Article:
*This post was originally published on the EJIL:Talk! Blog on 12 December 2022 available at: https://www.ejiltalk.org/possible-implications-of-the-dutch-mh17-judgment-for-the-netherlands-inter-state-case-before-the-ecthr/
On 17 July 2014, Malaysia Airlines flight 17 (MH17) from Amsterdam to Kuala Lumpur was shot down above eastern Ukraine, resulting in the death of all 298 persons on board. Eight years later, the victims’ next of kin as well as their respective governments are pursuing multiple avenues to achieve justice and accountability and establish the truth. Due to the fact that most of the persons on board flight MH17 were Dutch nationals, the Netherlands has taken a prominent position in this pursuit. One of the Netherlands’ efforts is the prosecution of four individuals part of the separatist Donetsk People’s Republic (DPR) in eastern Ukraine. Another is the inter-State application against the Russian Federation before the European Court of Human Rights.
On 23 November 2021, the District Court of The Hague delivered its summary judgment in the case filed by PAX, Stop Wapenhandel and the Dutch section of the International Commission of Jurists against the Dutch government’s decision to allow the export of military goods and technology to Egypt. The decision exposes certain inconsistencies between the English and the Dutch version of the assessment criteria in the EU Common Position. Could the English wording make a difference on appeal?
The conflict in the Syrian Arab Republic, one of the most devastating and barbaric in the world today, has been ongoing for over a decade. Many actors have committed atrocities and continue to do so with virtual impunity. A potential avenue for establishing the responsibility of Russia and Turkey for gross human rights abuses committed in Syria is the European Court of Human Rights. Although several individual applications have been lodged, they seem to have been rejected – most likely because the applicants failed to exhaust all domestic remedies. But would such applications always be considered inadmissible?
Last November, the European Parliament and Council reached a provisional agreement for the EU’s Recast Dual-Use Regulation, paying closer attention to export controls for surveillance technologies and human rights. This is a welcome development: a recent report by Amnesty International on the export of digital surveillance technologies from EU Member States to China has illustrated once again how outdated the 2009 Dual-Use Regulation has become. But will the new Regulation manage to close the gap?
On 25 March 2020, the UK Supreme Court delivered judgment in the case of Elgizouli v Secretary of State for the Home Department. The case concerns the appeal brought by the mother of one of the members of an IS terror cell dubbed ‘The Beatles’ against the Home Secretary’s decision to provide mutual legal assistance to the US that could facilitate a trial resulting in the death penalty. Reversing the judgment of the Divisional Court, the Supreme Court unanimously found that the UK’s decision to share the evidence with the US was unlawful.
Dutch development bank FMO was involved in financing the Agua Zarca project on the Gualcarque river in Honduras. The river and the surrounding land are sacred to the indigenous Lenca people, and the project has been met by continued protests. The situation gained increased international attention after local activist Berta Cáceres was murdered in her home on the night of 2-3 March 2016. In May 2018, members of her family and NGO announced they would pursue a case against FMO for its role in the human rights violations against the community.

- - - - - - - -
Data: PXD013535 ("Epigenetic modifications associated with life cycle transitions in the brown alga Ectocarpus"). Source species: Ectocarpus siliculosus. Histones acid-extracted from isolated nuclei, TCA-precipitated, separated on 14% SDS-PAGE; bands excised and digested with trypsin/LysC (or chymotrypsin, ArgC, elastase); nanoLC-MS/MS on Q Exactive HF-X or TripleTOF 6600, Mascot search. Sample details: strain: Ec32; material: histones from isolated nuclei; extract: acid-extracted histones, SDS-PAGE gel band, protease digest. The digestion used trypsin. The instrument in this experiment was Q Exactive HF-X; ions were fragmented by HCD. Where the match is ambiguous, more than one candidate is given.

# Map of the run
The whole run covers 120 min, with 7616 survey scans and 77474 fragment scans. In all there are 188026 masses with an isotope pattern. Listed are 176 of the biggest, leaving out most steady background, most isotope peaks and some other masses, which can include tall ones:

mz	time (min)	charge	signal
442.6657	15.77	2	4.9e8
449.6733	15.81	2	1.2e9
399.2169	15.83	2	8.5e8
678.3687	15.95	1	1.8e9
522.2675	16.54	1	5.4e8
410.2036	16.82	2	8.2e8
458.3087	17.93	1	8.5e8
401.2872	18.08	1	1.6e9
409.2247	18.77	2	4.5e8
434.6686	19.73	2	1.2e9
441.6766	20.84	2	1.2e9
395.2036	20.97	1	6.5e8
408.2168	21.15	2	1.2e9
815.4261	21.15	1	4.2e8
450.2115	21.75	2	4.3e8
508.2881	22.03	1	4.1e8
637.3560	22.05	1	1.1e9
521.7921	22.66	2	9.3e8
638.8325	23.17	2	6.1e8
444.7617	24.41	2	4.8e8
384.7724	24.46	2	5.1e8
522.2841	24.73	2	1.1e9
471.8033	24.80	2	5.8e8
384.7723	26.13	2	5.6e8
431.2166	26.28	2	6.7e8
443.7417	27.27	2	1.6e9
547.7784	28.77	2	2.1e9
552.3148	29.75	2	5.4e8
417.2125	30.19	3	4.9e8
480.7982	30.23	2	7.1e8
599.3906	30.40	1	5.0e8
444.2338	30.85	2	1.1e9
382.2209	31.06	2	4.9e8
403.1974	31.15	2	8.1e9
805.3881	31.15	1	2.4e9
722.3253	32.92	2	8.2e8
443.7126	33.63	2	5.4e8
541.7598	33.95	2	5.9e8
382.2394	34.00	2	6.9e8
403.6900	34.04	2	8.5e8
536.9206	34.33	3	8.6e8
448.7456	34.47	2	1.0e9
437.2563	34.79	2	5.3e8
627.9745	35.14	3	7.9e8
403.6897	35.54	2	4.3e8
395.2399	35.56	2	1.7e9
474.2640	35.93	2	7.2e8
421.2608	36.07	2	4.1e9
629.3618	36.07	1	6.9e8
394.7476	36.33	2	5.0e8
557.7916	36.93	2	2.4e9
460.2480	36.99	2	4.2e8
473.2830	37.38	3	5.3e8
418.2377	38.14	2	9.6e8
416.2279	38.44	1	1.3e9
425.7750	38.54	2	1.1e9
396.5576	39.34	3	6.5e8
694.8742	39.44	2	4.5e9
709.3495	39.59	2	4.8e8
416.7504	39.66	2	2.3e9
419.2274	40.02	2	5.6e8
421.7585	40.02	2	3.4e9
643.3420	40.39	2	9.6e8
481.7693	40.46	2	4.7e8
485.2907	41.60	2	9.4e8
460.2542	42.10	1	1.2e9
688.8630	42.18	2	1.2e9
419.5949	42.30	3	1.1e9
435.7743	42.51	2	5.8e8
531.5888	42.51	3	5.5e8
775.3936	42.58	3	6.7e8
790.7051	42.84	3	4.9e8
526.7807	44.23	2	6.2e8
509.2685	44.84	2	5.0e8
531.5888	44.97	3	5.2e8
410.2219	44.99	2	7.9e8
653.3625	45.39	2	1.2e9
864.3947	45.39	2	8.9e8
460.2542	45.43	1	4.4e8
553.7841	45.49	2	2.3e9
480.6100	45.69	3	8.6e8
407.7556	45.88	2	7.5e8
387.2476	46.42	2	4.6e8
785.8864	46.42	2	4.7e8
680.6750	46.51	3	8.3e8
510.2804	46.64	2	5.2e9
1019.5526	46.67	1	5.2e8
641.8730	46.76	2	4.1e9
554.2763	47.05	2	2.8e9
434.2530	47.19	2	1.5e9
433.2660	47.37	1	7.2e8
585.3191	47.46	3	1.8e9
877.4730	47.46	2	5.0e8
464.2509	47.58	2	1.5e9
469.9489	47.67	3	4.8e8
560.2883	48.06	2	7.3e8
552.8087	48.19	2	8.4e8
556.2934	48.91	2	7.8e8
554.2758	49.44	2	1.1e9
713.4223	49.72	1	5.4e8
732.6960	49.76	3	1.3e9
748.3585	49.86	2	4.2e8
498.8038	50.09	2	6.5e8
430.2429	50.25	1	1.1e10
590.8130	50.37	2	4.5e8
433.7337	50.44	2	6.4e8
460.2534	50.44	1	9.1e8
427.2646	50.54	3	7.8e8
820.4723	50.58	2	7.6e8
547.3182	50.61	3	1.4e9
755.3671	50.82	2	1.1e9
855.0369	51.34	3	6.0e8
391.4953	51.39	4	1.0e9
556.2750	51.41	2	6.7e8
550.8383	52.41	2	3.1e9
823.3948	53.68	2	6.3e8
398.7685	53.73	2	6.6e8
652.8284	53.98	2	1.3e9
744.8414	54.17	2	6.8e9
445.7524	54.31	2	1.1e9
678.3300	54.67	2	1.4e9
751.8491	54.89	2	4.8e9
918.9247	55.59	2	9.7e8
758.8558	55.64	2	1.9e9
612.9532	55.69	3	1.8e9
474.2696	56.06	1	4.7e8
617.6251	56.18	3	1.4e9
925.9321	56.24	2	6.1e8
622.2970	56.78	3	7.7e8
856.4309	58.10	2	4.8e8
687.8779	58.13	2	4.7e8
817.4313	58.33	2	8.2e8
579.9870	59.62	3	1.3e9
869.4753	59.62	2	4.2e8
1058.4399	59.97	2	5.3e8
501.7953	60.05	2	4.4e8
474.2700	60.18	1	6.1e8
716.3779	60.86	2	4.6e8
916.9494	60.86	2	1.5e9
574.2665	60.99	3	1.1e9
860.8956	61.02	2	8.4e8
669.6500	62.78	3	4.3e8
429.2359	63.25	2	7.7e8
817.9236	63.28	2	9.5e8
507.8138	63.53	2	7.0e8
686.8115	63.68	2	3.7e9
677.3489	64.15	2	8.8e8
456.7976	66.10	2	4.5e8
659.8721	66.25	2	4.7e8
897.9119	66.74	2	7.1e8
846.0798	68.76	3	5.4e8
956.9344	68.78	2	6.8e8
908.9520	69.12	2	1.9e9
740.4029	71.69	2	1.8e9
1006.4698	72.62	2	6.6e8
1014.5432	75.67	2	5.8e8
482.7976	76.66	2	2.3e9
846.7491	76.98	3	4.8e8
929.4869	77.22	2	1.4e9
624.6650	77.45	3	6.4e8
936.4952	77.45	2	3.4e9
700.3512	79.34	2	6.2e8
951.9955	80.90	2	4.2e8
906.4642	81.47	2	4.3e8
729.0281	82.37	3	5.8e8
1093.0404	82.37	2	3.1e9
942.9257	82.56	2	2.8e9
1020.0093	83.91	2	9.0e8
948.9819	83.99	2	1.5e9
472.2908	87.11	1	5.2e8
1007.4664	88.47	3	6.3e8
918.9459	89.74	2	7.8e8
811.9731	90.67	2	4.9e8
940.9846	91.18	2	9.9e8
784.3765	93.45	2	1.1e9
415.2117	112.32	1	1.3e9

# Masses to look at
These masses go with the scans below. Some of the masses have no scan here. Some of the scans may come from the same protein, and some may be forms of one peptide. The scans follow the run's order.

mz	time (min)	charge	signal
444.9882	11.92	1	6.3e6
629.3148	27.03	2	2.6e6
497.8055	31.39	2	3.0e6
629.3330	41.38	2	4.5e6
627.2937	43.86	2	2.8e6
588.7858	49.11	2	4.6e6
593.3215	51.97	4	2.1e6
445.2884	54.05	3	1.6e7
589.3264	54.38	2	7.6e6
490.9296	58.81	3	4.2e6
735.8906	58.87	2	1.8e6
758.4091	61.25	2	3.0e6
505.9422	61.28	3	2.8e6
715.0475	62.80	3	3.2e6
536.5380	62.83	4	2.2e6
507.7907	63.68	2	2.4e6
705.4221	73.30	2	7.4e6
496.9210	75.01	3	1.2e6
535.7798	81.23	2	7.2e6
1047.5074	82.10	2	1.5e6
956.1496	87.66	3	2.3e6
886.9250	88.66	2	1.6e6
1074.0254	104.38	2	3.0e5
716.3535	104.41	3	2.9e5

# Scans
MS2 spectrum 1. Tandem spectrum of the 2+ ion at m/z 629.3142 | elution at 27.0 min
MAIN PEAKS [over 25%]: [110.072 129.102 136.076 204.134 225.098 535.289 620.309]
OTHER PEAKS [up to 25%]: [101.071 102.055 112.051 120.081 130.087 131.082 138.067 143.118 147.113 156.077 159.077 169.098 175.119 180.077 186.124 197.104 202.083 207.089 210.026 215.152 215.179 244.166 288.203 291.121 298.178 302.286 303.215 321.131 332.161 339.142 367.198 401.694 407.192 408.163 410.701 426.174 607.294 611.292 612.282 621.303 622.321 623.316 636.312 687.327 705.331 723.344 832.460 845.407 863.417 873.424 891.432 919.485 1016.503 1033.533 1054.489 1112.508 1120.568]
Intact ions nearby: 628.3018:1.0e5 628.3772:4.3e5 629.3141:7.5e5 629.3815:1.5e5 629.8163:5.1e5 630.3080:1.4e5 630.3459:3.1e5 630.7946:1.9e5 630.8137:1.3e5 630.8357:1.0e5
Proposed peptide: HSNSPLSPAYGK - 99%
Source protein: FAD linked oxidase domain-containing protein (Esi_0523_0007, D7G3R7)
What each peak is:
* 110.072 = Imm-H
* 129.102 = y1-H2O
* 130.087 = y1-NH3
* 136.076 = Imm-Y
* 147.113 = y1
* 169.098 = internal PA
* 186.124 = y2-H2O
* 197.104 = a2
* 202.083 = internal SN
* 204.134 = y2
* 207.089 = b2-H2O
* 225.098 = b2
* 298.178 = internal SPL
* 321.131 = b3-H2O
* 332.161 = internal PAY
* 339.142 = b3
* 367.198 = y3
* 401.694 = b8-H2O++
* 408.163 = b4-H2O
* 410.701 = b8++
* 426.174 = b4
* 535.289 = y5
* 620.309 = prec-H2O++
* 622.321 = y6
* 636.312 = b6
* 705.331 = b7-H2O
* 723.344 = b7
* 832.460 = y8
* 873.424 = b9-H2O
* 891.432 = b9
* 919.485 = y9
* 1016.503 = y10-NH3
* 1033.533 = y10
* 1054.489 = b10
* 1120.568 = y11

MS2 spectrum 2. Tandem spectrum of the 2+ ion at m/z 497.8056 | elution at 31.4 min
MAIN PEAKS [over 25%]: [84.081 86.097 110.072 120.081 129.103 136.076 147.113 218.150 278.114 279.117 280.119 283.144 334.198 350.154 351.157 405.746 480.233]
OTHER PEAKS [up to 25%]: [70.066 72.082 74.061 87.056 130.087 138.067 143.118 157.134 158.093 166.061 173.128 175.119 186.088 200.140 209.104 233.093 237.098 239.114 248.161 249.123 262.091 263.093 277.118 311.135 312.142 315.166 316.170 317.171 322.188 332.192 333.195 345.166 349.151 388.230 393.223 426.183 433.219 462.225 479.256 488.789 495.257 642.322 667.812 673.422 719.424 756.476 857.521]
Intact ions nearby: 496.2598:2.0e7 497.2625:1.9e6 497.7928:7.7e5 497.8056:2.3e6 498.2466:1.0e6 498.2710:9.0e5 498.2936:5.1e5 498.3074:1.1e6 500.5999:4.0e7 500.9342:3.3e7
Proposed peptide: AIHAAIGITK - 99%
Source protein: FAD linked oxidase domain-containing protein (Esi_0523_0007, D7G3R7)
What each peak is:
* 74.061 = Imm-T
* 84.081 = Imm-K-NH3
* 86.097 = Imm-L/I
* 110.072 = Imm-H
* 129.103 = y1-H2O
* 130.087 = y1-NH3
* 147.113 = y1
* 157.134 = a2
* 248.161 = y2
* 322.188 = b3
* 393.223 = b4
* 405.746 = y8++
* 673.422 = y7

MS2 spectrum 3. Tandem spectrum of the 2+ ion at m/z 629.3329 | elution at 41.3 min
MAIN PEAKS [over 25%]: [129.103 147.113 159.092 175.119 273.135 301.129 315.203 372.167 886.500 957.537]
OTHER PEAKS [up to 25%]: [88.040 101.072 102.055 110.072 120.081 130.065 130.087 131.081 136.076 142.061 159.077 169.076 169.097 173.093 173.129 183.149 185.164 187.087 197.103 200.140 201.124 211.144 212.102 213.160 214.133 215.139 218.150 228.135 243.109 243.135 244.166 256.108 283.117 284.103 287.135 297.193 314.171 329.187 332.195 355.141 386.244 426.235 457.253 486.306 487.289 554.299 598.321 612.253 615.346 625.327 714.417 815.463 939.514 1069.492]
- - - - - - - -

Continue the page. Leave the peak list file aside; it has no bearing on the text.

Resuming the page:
On 20 June 2019, the London Court of Appeal delivered its judgment in the appeal of the Campaign Against Arms Trade against the Divisional Court’s judgment of July 2017 on the continued export of arms to Saudi Arabia for use in the ongoing conflict in Yemen. Unlike the Divisional Court, the Court of Appeal found it was irrational and therefore unlawful for the Secretary of State for International Trade to proceed as he did, namely to not take Saudi Arabia’s past and present record of respect for international humanitarian law into consideration.
The European Court of Human Rights (ECtHR) has dealt with the operation of CIA ‘black sites’ in certain European countries and the subsequent renditions of terrorist suspects from these countries to other places controlled by the CIA in a series of lengthy judgments.
It exceeds the scope of this blog to deal with all aspects of this interesting ECtHR case law. Instead, we will focus on three aspects which are of interest when analysing these cases from a secondary liability perspective.
Three of Damen’s Stan Patrol 1605s, including the Talil 267, are used by the Libyan coastguard. Footage and photos show that machine guns are attached to the vessels’ mountings. The Dutch government permitted these vessels to be transported without a licence, classifying them as non-strategic goods and therefore not subject to export authorisation. Remarkably, Damen was eager to arm the vessels in 2014. In accordance with the EU Common Position and the UN arms embargo, the government denied permission. Now it appears the Dutch vessels are indeed armed and have been used in violent, high-risk operations against vulnerable people at sea.
On Tuesday 27 November 2018, Ms. Joana Nabuco gave a presentation at the annual United Nations Business and Human Rights Forum entitled ‘New insights? When causation, contribution, and direct link overlap: UNGP implementation in “complex complicity” scenarios’. In order to illustrate such a scenario, Ms. Nabuco took Brazil’s Suape Industrial Portuary Complex (‘Suape Port’) as a case study.